Charles I by Unknown artist, oil on copper miniature with 17 mica overlays (NPG 6357)
King Charles I
by Unknown artist
second half of 17th century
When this unusual portrait was offered by an art dealer in 1996, the Gallery already owned ten painted portraits of King Charles I (1600-49), and over 200 printed images. The portrait was nevertheless considered a valuable addition to the Collection as it gives a fascinating insight into seventeenth-century history and visual culture.
The oil on copper miniature of the king is accompanied by a set of 17 overlays made from a transparent glass-like material called mica. These can be laid over the miniature in order to dress him in different costumes and introduce other figures. Together they tell the story of his imprisonment, trial and execution on 30 January 1649. The final scene shows an angel trumpeting his arrival in heaven.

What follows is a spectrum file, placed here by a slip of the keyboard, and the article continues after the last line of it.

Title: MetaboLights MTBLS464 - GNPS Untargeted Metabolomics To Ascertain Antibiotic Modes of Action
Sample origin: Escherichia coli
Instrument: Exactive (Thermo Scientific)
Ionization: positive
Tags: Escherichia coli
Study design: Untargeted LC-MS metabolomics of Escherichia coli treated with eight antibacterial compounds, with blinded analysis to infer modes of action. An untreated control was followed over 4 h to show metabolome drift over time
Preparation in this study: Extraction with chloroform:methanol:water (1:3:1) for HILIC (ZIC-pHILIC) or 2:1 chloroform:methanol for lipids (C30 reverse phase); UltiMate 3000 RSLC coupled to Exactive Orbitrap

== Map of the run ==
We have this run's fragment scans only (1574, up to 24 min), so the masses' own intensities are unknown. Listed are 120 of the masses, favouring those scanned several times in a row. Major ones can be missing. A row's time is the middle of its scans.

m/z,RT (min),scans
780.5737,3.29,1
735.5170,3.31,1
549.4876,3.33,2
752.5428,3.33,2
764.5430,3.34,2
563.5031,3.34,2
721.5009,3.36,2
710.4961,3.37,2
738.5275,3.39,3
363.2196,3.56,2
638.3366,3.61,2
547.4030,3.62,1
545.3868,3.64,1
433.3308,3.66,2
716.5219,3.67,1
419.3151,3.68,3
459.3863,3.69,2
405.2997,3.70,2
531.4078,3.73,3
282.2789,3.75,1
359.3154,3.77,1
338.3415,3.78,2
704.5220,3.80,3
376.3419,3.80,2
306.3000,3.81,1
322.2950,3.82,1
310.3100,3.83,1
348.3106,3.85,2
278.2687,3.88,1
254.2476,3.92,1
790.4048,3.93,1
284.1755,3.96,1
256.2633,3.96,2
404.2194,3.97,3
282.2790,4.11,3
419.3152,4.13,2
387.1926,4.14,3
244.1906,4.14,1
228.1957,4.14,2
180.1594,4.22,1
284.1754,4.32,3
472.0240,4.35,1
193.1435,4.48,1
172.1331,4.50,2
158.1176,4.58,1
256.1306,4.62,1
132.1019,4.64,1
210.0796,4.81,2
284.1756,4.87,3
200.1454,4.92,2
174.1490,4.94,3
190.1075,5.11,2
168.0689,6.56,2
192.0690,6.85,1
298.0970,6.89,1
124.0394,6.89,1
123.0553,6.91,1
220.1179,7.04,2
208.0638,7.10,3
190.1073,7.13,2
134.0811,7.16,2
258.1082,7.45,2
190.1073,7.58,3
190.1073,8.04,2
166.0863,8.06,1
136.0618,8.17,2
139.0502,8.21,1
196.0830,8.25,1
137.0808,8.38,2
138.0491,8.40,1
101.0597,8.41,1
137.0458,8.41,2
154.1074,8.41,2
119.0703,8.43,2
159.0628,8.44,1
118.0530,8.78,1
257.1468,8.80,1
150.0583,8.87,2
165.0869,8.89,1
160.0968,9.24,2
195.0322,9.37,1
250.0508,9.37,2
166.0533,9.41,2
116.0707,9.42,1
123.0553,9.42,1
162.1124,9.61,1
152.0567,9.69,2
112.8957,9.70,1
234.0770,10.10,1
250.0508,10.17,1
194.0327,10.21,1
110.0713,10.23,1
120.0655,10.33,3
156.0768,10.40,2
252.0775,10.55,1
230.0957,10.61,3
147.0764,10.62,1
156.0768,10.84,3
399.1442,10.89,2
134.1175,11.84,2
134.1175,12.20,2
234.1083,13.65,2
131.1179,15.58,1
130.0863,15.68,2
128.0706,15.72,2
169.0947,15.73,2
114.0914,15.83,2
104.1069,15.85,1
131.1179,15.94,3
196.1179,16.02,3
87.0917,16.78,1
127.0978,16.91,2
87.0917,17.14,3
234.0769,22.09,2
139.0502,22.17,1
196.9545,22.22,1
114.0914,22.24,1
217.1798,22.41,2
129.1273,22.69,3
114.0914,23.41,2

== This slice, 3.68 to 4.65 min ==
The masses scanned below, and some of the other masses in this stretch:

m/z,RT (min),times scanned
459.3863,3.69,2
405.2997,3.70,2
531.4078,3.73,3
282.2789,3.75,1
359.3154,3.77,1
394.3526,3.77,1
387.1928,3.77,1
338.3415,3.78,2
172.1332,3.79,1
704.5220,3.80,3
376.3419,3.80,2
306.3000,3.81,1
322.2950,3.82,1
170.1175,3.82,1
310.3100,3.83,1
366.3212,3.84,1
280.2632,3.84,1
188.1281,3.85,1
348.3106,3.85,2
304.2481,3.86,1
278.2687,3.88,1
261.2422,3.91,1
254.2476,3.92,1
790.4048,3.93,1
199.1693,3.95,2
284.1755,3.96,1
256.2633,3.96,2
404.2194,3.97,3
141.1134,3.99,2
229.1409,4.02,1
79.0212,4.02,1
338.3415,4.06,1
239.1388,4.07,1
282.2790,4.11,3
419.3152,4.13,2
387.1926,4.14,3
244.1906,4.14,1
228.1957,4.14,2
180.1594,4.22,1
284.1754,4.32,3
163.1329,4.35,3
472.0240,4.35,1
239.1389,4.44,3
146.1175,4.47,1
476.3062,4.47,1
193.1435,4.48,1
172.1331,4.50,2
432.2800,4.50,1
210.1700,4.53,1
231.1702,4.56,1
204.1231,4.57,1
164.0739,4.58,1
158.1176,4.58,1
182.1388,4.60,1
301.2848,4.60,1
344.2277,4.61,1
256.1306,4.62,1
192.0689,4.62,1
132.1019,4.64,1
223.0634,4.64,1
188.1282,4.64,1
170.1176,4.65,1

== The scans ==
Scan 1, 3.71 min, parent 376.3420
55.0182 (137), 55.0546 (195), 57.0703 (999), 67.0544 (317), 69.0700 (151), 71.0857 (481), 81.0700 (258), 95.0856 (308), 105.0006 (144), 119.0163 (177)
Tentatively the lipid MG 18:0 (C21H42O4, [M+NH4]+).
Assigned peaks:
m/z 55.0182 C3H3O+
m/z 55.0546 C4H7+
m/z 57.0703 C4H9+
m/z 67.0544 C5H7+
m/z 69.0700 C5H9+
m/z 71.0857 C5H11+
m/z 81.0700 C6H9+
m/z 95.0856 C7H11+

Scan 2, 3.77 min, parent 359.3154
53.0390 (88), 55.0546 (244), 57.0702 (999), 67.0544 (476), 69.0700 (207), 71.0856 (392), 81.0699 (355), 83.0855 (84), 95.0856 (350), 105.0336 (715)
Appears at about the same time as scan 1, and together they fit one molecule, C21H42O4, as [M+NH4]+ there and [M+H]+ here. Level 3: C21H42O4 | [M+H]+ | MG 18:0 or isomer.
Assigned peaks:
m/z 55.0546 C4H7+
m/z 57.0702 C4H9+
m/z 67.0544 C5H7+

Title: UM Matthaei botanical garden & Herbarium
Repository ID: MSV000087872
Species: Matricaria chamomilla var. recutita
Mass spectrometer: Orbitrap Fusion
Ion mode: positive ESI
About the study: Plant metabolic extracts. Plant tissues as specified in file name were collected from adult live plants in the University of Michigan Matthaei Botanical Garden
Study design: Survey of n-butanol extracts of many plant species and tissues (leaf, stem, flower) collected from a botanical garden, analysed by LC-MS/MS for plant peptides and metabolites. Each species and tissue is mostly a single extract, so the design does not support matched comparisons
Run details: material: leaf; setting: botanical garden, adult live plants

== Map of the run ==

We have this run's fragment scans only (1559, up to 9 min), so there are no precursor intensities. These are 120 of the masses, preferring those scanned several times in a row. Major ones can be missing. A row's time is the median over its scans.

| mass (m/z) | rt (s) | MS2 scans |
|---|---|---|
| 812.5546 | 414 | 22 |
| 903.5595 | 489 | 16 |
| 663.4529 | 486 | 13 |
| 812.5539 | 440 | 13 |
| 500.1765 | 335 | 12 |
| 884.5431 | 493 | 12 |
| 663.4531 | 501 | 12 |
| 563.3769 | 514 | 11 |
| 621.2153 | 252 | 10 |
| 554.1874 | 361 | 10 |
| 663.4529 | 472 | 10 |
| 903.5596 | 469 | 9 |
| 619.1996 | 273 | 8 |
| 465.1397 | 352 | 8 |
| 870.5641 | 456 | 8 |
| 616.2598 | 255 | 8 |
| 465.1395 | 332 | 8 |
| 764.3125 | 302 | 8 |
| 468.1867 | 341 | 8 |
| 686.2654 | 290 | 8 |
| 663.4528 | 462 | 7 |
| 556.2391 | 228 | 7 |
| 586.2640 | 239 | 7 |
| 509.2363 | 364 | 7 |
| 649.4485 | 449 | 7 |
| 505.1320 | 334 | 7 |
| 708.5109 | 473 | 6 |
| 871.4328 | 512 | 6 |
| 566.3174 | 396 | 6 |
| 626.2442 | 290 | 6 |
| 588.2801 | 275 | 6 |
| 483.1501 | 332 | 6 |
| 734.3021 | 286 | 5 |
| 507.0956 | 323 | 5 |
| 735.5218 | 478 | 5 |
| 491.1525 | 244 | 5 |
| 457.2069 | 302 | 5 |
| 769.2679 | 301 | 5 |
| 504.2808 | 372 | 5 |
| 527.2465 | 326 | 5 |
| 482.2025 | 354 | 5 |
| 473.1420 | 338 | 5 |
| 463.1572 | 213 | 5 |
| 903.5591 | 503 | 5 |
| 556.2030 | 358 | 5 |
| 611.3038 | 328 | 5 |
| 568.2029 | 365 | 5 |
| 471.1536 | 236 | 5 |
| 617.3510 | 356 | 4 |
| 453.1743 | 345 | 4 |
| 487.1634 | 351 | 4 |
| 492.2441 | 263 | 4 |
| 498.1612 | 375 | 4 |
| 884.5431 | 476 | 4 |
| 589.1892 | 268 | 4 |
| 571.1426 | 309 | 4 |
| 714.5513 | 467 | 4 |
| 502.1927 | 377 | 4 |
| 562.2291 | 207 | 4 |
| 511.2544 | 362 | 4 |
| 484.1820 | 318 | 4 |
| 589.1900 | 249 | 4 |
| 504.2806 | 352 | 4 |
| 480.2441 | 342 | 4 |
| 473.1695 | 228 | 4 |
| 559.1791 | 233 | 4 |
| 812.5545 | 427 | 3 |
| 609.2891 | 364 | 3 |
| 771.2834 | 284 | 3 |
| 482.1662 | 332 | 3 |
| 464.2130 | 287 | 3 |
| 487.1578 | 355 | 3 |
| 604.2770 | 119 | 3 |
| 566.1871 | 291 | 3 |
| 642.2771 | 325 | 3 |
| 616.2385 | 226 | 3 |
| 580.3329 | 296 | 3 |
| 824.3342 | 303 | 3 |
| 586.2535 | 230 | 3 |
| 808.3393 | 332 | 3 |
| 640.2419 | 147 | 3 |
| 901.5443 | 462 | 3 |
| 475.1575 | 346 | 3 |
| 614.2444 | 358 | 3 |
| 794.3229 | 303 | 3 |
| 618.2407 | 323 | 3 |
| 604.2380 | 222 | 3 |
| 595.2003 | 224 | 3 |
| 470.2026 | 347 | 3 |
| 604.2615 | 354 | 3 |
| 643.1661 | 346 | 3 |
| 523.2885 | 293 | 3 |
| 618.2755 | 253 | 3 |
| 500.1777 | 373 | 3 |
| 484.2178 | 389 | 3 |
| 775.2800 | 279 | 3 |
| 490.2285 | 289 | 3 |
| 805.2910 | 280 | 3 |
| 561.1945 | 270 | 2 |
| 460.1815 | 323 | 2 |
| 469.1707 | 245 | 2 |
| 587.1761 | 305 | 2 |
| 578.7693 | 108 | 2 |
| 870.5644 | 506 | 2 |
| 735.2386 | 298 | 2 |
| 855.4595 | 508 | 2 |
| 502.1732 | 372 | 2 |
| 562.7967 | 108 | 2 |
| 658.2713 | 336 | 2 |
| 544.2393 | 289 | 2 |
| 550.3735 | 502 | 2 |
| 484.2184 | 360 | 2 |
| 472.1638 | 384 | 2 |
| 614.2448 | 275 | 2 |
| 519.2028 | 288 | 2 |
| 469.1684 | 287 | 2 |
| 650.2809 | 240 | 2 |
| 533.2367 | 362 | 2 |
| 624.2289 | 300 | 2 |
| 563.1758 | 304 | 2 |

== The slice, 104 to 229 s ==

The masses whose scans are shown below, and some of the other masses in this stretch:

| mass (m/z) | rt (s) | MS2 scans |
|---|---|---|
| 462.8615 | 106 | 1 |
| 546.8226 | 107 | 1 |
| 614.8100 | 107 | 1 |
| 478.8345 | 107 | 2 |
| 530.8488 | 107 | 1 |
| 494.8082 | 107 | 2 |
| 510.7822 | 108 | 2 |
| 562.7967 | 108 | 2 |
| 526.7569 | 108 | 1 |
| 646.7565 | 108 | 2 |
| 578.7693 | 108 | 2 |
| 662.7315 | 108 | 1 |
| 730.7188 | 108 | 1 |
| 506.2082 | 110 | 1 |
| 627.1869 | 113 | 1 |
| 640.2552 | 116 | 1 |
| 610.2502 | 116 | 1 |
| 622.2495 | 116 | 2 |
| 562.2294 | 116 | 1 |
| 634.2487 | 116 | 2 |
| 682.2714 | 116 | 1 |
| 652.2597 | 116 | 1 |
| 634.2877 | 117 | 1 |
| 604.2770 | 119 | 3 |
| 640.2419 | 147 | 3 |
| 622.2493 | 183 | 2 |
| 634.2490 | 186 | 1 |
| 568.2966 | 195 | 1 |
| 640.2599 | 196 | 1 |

Nothing certain is known about the portrait’s origin and provenance but it can be dated to the second half of the seventeenth century. It is possible that the portrait was produced in Holland and collected by exiled Royalists or smuggled into England during the period of the Commonwealth and Protectorate (1649-60). Despite attempts to suppress royalist sympathy, items such as this fuelled a growing cult of Charles I as King and Martyr. The popularity of devotional miniatures such as this can be gauged by the number of similar examples that survive in public and private collections today. The Gallery collecting policy usually favours portraits made during the sitter’s lifetime but an exception was made for this fascinating posthumous portrait.